TAMPA, Fla. — SES is asking Intelsat’s bankruptcy court for a summary judgment on the satellite operators’ C-band dispute without waiting for a full trial.
The company said in a June 16 court filing that it had submitted enough evidence for a ruling in its favor over Intelsat’s withdrawal from their C-Band Alliance, where it said the competitors agreed to split proceeds from clearing the spectrum evenly.
This includes emails and text messages among senior Intelsat executives that SES says support its case.
SES said in the filing that Intelsat wrongfully seeks to keep a $421 million chunk of the C-band proceeds from the company as a result.
Satellite operators are in line for $9.7 billion in total from the Federal Communications Commission (FCC) for clearing 300MHz of C-band, provided they meet deadlines for making it available for wireless 5G operators.
Intelsat and SES hold the largest share of the 500 MHz C-band in the U.S. and will get $4.9 billion and $3.97 billion, respectively, under the FCC’s plan.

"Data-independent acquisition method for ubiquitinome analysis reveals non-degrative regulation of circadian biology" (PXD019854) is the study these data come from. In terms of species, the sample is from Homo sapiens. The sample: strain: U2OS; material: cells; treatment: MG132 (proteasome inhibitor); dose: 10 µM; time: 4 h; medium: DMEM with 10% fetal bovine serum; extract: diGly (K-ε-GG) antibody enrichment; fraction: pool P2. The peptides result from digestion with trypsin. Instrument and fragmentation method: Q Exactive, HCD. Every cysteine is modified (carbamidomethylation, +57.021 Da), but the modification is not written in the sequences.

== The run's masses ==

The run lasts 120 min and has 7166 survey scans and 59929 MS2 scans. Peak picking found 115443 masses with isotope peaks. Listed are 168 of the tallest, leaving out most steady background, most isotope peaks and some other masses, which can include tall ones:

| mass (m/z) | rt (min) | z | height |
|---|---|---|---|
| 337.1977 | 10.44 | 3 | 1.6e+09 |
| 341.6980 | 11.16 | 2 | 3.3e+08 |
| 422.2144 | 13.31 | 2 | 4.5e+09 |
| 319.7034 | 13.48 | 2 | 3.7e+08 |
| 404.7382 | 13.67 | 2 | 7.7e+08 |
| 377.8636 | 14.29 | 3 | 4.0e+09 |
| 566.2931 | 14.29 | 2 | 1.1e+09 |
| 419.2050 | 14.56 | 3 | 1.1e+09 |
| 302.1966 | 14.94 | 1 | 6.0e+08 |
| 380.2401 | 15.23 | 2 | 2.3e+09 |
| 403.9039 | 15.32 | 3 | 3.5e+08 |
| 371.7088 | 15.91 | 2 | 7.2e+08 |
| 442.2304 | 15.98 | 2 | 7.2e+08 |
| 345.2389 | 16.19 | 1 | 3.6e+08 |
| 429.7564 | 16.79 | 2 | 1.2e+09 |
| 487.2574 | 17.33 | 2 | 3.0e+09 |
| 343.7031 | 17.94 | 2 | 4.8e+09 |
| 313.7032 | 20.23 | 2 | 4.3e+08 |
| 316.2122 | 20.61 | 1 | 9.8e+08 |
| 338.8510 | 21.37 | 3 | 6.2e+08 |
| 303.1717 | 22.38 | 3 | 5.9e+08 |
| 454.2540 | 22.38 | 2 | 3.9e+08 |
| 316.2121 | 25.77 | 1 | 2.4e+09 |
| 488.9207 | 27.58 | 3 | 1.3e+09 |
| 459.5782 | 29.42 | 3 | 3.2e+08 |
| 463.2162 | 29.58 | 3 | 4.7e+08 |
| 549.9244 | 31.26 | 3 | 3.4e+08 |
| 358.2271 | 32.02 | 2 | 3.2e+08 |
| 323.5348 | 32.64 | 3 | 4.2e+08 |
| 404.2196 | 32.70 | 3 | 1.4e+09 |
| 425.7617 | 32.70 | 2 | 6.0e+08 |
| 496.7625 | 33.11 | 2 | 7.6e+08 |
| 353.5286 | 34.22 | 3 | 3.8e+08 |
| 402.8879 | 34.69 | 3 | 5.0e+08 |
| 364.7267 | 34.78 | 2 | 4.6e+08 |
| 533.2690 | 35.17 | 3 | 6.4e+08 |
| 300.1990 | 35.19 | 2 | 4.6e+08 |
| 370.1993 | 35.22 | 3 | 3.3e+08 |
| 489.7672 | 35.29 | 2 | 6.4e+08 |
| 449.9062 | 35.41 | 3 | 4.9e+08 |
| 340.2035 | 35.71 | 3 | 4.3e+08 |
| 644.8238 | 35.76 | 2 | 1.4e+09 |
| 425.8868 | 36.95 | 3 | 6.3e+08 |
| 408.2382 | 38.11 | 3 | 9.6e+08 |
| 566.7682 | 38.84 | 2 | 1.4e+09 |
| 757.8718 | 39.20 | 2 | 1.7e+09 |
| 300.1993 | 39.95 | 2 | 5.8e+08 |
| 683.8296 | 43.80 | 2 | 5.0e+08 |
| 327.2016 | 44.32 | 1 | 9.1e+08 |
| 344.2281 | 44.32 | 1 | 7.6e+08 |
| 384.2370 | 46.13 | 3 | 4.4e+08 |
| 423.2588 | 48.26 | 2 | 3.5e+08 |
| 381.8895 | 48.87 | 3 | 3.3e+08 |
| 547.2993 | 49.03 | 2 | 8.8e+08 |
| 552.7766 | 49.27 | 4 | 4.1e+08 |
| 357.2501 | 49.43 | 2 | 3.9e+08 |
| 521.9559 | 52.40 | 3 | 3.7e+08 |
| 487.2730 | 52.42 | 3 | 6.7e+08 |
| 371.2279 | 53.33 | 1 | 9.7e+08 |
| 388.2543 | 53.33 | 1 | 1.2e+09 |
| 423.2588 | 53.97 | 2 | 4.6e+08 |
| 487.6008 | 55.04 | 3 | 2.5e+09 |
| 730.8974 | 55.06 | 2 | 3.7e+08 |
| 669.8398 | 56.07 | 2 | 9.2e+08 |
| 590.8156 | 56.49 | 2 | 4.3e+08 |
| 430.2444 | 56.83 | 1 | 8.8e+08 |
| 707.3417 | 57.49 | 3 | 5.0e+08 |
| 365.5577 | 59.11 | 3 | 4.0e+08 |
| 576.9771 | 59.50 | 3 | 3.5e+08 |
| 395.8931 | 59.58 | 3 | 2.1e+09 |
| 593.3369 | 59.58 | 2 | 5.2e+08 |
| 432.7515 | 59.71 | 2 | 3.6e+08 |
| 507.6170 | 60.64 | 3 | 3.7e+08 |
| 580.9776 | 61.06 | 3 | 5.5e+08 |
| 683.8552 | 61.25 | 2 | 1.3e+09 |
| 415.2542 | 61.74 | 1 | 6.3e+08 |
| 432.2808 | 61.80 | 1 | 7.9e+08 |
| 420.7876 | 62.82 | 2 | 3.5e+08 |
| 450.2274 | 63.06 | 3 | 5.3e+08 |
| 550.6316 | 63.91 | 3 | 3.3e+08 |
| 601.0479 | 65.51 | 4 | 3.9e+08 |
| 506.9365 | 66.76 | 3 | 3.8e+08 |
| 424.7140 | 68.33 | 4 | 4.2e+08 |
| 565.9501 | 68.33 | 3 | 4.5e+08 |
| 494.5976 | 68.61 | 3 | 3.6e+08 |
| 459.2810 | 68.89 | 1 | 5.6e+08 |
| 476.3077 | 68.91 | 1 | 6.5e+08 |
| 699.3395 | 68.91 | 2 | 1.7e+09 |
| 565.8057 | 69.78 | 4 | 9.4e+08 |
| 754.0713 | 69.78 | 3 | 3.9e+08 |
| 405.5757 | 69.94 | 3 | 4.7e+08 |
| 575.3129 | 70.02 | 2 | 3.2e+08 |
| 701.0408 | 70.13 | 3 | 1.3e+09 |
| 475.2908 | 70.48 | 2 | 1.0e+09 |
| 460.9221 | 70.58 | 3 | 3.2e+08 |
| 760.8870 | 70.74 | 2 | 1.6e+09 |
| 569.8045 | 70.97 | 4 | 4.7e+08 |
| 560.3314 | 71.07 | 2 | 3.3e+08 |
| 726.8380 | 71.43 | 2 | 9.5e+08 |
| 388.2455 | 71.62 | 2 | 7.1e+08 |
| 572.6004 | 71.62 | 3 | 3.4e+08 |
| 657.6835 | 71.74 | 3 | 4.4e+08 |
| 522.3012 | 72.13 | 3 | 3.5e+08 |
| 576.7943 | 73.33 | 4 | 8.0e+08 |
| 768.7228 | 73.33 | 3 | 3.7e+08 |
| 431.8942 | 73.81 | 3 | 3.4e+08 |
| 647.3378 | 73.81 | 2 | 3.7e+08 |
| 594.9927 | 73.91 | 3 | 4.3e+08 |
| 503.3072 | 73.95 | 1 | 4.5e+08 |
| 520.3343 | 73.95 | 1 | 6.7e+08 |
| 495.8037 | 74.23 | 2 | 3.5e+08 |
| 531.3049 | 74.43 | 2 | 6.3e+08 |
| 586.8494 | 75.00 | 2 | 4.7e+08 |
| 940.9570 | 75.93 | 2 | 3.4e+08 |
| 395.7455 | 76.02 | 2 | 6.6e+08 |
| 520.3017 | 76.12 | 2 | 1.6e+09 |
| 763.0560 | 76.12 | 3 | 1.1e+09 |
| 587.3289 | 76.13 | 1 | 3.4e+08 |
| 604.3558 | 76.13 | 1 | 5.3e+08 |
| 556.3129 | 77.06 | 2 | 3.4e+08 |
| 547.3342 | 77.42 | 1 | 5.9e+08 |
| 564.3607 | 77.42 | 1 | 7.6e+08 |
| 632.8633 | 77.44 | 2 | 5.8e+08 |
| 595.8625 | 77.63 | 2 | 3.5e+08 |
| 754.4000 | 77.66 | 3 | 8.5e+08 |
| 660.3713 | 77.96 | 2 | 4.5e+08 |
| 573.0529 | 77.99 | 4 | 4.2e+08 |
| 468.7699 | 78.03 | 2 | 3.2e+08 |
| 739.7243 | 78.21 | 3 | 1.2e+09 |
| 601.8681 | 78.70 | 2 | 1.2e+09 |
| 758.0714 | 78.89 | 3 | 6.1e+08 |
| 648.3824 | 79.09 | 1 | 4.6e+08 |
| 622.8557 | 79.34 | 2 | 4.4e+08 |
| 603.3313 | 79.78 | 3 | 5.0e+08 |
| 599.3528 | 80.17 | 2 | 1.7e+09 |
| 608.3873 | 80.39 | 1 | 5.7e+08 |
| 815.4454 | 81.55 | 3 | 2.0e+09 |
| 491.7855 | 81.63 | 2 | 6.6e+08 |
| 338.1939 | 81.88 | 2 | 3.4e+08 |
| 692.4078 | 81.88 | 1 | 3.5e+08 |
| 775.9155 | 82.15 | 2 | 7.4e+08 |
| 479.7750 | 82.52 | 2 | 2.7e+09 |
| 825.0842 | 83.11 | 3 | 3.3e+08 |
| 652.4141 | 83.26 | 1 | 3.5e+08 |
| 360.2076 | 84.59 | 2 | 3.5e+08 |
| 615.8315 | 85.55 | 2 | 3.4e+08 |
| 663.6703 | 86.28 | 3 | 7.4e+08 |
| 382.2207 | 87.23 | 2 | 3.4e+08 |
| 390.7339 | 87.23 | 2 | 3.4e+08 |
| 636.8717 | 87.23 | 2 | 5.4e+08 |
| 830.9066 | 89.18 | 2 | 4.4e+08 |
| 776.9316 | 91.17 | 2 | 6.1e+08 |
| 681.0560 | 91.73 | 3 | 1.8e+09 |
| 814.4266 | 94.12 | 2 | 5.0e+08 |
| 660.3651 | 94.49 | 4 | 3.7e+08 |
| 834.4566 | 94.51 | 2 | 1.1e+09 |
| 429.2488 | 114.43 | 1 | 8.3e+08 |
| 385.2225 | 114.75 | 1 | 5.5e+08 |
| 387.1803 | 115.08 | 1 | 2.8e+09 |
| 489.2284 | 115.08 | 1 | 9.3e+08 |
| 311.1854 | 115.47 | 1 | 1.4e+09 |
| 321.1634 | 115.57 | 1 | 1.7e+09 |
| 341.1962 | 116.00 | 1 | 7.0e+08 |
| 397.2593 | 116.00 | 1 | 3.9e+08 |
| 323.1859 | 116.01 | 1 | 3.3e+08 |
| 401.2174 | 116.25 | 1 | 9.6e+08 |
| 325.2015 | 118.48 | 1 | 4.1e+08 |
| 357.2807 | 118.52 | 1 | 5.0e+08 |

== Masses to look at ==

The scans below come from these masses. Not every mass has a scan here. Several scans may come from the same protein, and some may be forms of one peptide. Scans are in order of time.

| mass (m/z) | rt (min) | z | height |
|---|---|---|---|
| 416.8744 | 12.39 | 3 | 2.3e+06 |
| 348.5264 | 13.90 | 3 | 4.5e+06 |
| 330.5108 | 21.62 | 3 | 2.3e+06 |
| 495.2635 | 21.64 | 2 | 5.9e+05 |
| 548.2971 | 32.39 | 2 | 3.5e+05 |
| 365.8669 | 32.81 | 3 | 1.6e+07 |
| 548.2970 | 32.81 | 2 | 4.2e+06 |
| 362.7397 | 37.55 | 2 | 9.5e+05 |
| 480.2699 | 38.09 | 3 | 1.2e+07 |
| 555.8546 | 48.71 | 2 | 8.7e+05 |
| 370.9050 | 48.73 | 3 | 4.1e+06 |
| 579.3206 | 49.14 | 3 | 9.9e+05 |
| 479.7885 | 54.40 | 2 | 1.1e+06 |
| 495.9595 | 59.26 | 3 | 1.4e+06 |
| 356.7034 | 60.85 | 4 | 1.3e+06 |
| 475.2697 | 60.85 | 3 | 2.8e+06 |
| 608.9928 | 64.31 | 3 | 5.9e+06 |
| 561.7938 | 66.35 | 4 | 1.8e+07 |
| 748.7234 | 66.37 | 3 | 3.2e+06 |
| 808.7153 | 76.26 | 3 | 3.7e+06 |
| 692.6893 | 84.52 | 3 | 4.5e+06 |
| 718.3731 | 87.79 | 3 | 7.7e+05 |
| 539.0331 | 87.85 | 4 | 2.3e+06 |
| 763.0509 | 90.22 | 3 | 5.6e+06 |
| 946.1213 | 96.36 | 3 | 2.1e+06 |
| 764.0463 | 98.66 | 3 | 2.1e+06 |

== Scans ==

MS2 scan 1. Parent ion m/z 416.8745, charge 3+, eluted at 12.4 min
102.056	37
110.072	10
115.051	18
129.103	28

Intelsat disputes SES’ legal action for a larger share, saying their agreement was no longer applicable when the FCC decided to hold a public auction of C-band spectrum, rather than a private process run by C-Band Alliance members.
Opposition to SES’ request for a summary judgment must be filed on or before July 16, and oral arguments are slated to be held Aug. 19.
Meanwhile, the two-week trial where SES seeks $1.8 billion in damages in total is scheduled to start Sept. 20.
SES is also one of Intelsat’s largest creditors in its ongoing Chapter 11 bankruptcy process. A hearing to decide whether to confirm Intelsat’s plan to exit bankruptcy has not yet been set, although it will likely be scheduled this fall.
Regardless of the outcome of the litigation, SES said it remains fully committed to clearing C-band for 5G wireless services and without disrupting broadcast services that currently use the frequencies.
Intelsat and SES hit a key internal milestone June 1 for clearing a portion of C-band, setting them up for installing filters in time to meet an FCC deadline Dec. 5.
They stand to get more than $2 billion combined from the FCC if they can give a 120 MHz swath of the frequencies to wireless operators by that deadline.
Billions more will come their way if they fully vacate the lower 300 MHz slice of C-band by Dec. 5, 2023, by moving customers to the upper 200 MHz of the band.